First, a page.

By: Michael Winter
August 8, 2014
For the second time since June, Russian nuclear bombers escorted by fighter jets have flown near U.S. and Canadian airspace around Alaska in recent days, prompting precautionary intercepts by American warplanes.
The encounters come amid Russian war games along the border with eastern Ukraine, raising Western concerns that Moscow might invade to support pro-Moscow separatists battling the Kiev government since spring.
STORY: Russian war games raise fear of Ukraine invasion
A U.S. air command official acknowledged at least 16 Russian forays around Alaska and northern Canada in the past 10 days, describing them as routine training missions. One intercept spotted a Russian spy plane among the Tupolev Tu-95 “Bear” bombers and Tu-142 reconnaissance and anti-submarine aircraft.
“Over the past week, NORAD has visually identified Russian aircraft operating in and around the U.S. air defense identification zones,” Maj. Beth Smith, of the U.S. Northern Command and the North American Aerospace Defense Command, told The Washington Free Beacon.
Russian bombers have regularly flown along the sensitive airspace between Russia, Alaska and Arctic Canada, but Smith called the latest missions “a spike in activity.”
The Russian defense military announced July 30 that “several” Tu-95MS strategic bombers escorted by MiG-31 interceptors had flown over the Arctic that day.
A military spokesman told the ITAR-TASS news agency that “all flights were scheduled in advance and were made in strict compliance with the international rules of using airspace without trespassing the borders of other countries.”
Wednesday, a squadron of Sukhoi Su-34 fighter-bombers flew over the Barents and Kara seas “for the first time,” ITAR-TASS reported.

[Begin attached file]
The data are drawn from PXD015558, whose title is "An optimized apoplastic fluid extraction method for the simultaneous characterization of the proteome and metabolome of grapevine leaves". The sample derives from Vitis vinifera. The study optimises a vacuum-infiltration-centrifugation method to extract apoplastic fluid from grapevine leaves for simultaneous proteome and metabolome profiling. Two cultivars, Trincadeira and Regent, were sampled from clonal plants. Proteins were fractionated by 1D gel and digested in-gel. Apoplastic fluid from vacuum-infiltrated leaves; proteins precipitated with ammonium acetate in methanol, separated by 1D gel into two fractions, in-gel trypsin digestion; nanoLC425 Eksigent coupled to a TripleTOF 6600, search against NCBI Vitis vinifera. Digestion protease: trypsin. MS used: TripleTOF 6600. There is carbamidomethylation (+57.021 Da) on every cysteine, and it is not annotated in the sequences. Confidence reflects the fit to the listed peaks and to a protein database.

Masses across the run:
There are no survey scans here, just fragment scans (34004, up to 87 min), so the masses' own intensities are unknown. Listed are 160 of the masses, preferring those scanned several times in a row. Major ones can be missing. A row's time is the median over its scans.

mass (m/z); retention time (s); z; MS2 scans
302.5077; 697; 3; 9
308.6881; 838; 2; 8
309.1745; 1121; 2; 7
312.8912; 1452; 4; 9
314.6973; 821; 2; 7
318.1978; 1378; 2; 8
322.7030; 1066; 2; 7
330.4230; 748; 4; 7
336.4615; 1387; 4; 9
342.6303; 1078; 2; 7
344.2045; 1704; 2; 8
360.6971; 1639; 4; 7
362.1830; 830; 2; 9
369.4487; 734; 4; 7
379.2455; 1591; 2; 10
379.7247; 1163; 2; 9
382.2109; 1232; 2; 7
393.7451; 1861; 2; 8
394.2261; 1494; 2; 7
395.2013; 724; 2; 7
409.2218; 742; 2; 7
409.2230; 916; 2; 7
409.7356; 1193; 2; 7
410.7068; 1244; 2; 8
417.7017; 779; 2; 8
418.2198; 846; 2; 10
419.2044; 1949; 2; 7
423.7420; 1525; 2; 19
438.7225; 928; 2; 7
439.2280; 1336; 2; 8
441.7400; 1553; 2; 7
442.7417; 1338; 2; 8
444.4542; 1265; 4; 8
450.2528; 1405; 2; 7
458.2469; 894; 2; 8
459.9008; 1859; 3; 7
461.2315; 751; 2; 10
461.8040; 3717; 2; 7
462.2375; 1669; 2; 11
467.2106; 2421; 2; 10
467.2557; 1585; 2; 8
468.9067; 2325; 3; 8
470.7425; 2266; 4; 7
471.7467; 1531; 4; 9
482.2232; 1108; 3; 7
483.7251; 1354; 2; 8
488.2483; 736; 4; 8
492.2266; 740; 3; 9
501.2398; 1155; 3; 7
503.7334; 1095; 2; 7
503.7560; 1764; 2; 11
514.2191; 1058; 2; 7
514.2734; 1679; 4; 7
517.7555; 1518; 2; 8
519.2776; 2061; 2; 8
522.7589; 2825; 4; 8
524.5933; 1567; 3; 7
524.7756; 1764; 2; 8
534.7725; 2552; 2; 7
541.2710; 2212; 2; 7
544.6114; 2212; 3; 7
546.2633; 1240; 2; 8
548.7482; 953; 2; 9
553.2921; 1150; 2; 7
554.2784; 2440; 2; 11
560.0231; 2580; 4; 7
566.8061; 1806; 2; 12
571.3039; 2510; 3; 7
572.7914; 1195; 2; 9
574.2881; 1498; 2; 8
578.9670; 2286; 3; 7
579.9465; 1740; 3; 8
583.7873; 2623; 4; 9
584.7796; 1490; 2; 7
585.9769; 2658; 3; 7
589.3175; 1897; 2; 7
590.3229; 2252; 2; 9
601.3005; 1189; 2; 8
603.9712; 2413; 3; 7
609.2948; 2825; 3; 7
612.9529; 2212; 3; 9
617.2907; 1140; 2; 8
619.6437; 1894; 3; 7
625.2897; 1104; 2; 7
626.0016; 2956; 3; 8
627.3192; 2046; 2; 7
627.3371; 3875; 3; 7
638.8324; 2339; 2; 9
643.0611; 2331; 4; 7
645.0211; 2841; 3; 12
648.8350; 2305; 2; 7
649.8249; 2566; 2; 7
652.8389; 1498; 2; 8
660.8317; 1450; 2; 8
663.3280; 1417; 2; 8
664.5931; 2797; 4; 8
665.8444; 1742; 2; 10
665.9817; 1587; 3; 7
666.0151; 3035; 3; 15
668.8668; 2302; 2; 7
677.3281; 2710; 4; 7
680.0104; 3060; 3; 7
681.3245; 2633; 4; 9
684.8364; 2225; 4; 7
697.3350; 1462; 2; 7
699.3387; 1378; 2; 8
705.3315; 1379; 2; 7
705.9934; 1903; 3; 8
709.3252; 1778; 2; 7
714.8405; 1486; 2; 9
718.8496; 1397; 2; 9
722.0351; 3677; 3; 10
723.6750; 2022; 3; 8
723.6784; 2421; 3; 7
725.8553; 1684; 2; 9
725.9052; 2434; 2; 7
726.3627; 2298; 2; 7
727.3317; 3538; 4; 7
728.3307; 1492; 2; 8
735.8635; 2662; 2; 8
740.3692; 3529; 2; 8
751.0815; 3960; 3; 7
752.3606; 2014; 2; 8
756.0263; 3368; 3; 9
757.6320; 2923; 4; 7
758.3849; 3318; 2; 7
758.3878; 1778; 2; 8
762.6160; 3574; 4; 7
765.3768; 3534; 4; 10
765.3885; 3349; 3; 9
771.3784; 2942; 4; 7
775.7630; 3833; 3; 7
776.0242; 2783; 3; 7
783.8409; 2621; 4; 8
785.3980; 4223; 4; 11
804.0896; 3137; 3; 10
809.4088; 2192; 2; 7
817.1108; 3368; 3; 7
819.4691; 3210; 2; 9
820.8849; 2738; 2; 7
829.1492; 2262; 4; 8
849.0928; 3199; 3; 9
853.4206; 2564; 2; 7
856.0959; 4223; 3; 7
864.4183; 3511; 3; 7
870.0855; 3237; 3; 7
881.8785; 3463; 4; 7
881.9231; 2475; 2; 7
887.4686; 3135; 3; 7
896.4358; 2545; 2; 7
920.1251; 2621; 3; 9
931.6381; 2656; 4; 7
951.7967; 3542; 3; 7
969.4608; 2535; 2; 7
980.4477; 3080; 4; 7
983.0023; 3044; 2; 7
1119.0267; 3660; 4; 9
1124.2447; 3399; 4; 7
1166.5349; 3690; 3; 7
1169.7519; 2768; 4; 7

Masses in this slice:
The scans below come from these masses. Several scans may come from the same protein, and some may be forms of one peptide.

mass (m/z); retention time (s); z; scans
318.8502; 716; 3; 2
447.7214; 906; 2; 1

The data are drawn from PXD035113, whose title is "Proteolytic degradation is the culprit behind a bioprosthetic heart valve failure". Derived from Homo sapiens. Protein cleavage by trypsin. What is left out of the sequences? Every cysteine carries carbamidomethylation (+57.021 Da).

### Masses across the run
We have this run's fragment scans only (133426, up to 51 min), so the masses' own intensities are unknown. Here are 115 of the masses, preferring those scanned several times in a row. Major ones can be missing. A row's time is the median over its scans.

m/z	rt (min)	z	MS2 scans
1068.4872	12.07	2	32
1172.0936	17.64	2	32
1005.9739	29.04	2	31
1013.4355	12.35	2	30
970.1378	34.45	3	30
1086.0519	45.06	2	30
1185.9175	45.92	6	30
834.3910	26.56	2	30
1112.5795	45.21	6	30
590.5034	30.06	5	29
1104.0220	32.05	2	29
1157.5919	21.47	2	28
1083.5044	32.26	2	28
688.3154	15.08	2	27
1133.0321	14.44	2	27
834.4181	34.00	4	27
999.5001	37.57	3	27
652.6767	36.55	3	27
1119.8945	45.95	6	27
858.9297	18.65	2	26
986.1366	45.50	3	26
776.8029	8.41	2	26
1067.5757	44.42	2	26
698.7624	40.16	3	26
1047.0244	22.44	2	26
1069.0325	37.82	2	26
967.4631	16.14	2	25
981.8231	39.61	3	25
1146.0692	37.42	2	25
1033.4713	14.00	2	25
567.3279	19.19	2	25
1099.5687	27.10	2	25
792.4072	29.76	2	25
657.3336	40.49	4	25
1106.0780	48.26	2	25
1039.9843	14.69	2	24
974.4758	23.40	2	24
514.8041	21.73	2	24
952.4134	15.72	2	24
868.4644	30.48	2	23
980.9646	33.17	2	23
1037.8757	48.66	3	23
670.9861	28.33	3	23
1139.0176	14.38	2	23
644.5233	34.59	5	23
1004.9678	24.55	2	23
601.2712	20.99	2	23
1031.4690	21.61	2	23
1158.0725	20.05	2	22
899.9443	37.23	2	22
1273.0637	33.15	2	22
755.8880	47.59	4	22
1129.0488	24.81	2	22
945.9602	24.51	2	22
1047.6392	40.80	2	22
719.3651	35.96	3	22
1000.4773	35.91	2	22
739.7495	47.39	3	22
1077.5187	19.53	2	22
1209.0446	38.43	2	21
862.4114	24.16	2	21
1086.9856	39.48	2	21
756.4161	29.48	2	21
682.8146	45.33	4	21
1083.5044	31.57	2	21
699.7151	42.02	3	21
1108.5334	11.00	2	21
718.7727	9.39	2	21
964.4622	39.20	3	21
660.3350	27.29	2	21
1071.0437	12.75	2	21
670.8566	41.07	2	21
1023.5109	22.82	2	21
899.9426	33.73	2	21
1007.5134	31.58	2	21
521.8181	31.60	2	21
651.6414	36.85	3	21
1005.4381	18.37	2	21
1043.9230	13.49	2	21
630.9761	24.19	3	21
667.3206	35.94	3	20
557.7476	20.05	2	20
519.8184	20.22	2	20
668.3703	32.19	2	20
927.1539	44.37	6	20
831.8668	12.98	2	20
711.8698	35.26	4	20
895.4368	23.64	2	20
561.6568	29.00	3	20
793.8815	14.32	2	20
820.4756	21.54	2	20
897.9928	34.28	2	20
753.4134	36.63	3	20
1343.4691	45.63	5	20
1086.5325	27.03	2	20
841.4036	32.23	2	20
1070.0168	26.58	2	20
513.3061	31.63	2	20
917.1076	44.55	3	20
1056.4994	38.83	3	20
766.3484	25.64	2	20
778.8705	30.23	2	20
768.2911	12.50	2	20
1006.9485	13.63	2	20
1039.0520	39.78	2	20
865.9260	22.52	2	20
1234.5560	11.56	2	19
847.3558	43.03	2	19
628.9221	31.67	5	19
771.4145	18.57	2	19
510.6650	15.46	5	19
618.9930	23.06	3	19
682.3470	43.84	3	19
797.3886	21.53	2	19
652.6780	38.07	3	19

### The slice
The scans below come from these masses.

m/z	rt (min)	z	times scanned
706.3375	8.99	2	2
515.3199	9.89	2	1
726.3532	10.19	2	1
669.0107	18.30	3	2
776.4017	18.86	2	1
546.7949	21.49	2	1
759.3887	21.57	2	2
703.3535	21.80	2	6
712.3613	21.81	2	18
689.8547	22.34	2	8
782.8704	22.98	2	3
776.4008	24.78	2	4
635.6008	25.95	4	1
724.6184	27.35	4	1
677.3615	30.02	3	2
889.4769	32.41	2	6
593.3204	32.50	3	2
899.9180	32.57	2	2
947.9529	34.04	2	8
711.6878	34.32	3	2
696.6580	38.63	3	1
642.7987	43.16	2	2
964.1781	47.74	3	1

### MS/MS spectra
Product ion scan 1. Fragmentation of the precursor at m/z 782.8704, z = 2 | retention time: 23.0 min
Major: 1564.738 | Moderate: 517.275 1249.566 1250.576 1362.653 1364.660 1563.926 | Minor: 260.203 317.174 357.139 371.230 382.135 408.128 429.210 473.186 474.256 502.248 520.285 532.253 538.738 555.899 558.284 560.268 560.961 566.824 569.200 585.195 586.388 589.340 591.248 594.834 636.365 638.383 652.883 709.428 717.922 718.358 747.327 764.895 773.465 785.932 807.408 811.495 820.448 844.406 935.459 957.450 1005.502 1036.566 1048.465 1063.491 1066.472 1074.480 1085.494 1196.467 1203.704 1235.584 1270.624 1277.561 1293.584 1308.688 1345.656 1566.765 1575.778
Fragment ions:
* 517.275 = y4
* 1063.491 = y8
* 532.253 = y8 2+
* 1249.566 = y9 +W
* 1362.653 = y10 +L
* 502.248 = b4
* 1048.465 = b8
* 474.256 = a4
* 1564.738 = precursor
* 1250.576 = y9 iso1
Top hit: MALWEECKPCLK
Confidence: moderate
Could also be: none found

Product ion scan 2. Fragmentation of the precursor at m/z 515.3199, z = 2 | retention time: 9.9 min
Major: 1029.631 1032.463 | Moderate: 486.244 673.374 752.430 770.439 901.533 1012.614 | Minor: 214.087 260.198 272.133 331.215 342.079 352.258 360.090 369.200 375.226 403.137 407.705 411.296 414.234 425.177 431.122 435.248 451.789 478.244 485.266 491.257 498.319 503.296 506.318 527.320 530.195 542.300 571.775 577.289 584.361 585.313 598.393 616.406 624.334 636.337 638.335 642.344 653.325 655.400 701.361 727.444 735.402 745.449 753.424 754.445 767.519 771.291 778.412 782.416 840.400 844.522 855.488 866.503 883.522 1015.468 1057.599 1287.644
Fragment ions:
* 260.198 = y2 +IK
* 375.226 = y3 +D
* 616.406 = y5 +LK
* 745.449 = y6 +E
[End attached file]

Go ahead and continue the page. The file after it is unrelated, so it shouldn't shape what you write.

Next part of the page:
Russian Air Force Chief Commander Lt. Gen. Viktor Bondarev called the Arctic drills “the top goal” of air exercises in Russia’s southern Astrakhan region. In July, Tu-95s bombed simulated naval targets in the Black Sea.
In response to the overthrow of the Moscow-backed president of Ukraine, Russian President Vladimir Putin annexed the Black Sea peninsula of Crimea in April.
The July drills came a month after U.S. F-22s intercepted four Tu-95 Bears over the far western Aleutian Islands. Two of the strategic bombers then flew within 50 miles of the Northern California coast before turning away.
Russian military spokesman Col. Alexander Gordeyev said last month that “the intensity of Air Force flights in the Arctic increased several-fold” this year. He said that in addition to patrolling and searching for “foreign submarines,” the Arctic flights were for “ensuring the security of sea navigation and carrying out search and rescue, and scientific missions,” ITAR-TASS reported.
To some U.S. military officials, the excursions carry echoes of the Cold War, when Soviet nuclear bombers tested U.S. air defenses.
In a reminder that the surveillance is not one sided. a Russian fighter jet intercepted a U.S. spy plane in April about 60 miles off the coast of eastern Russia, in international airspace over the Sea of Okhotsk, north of Japan.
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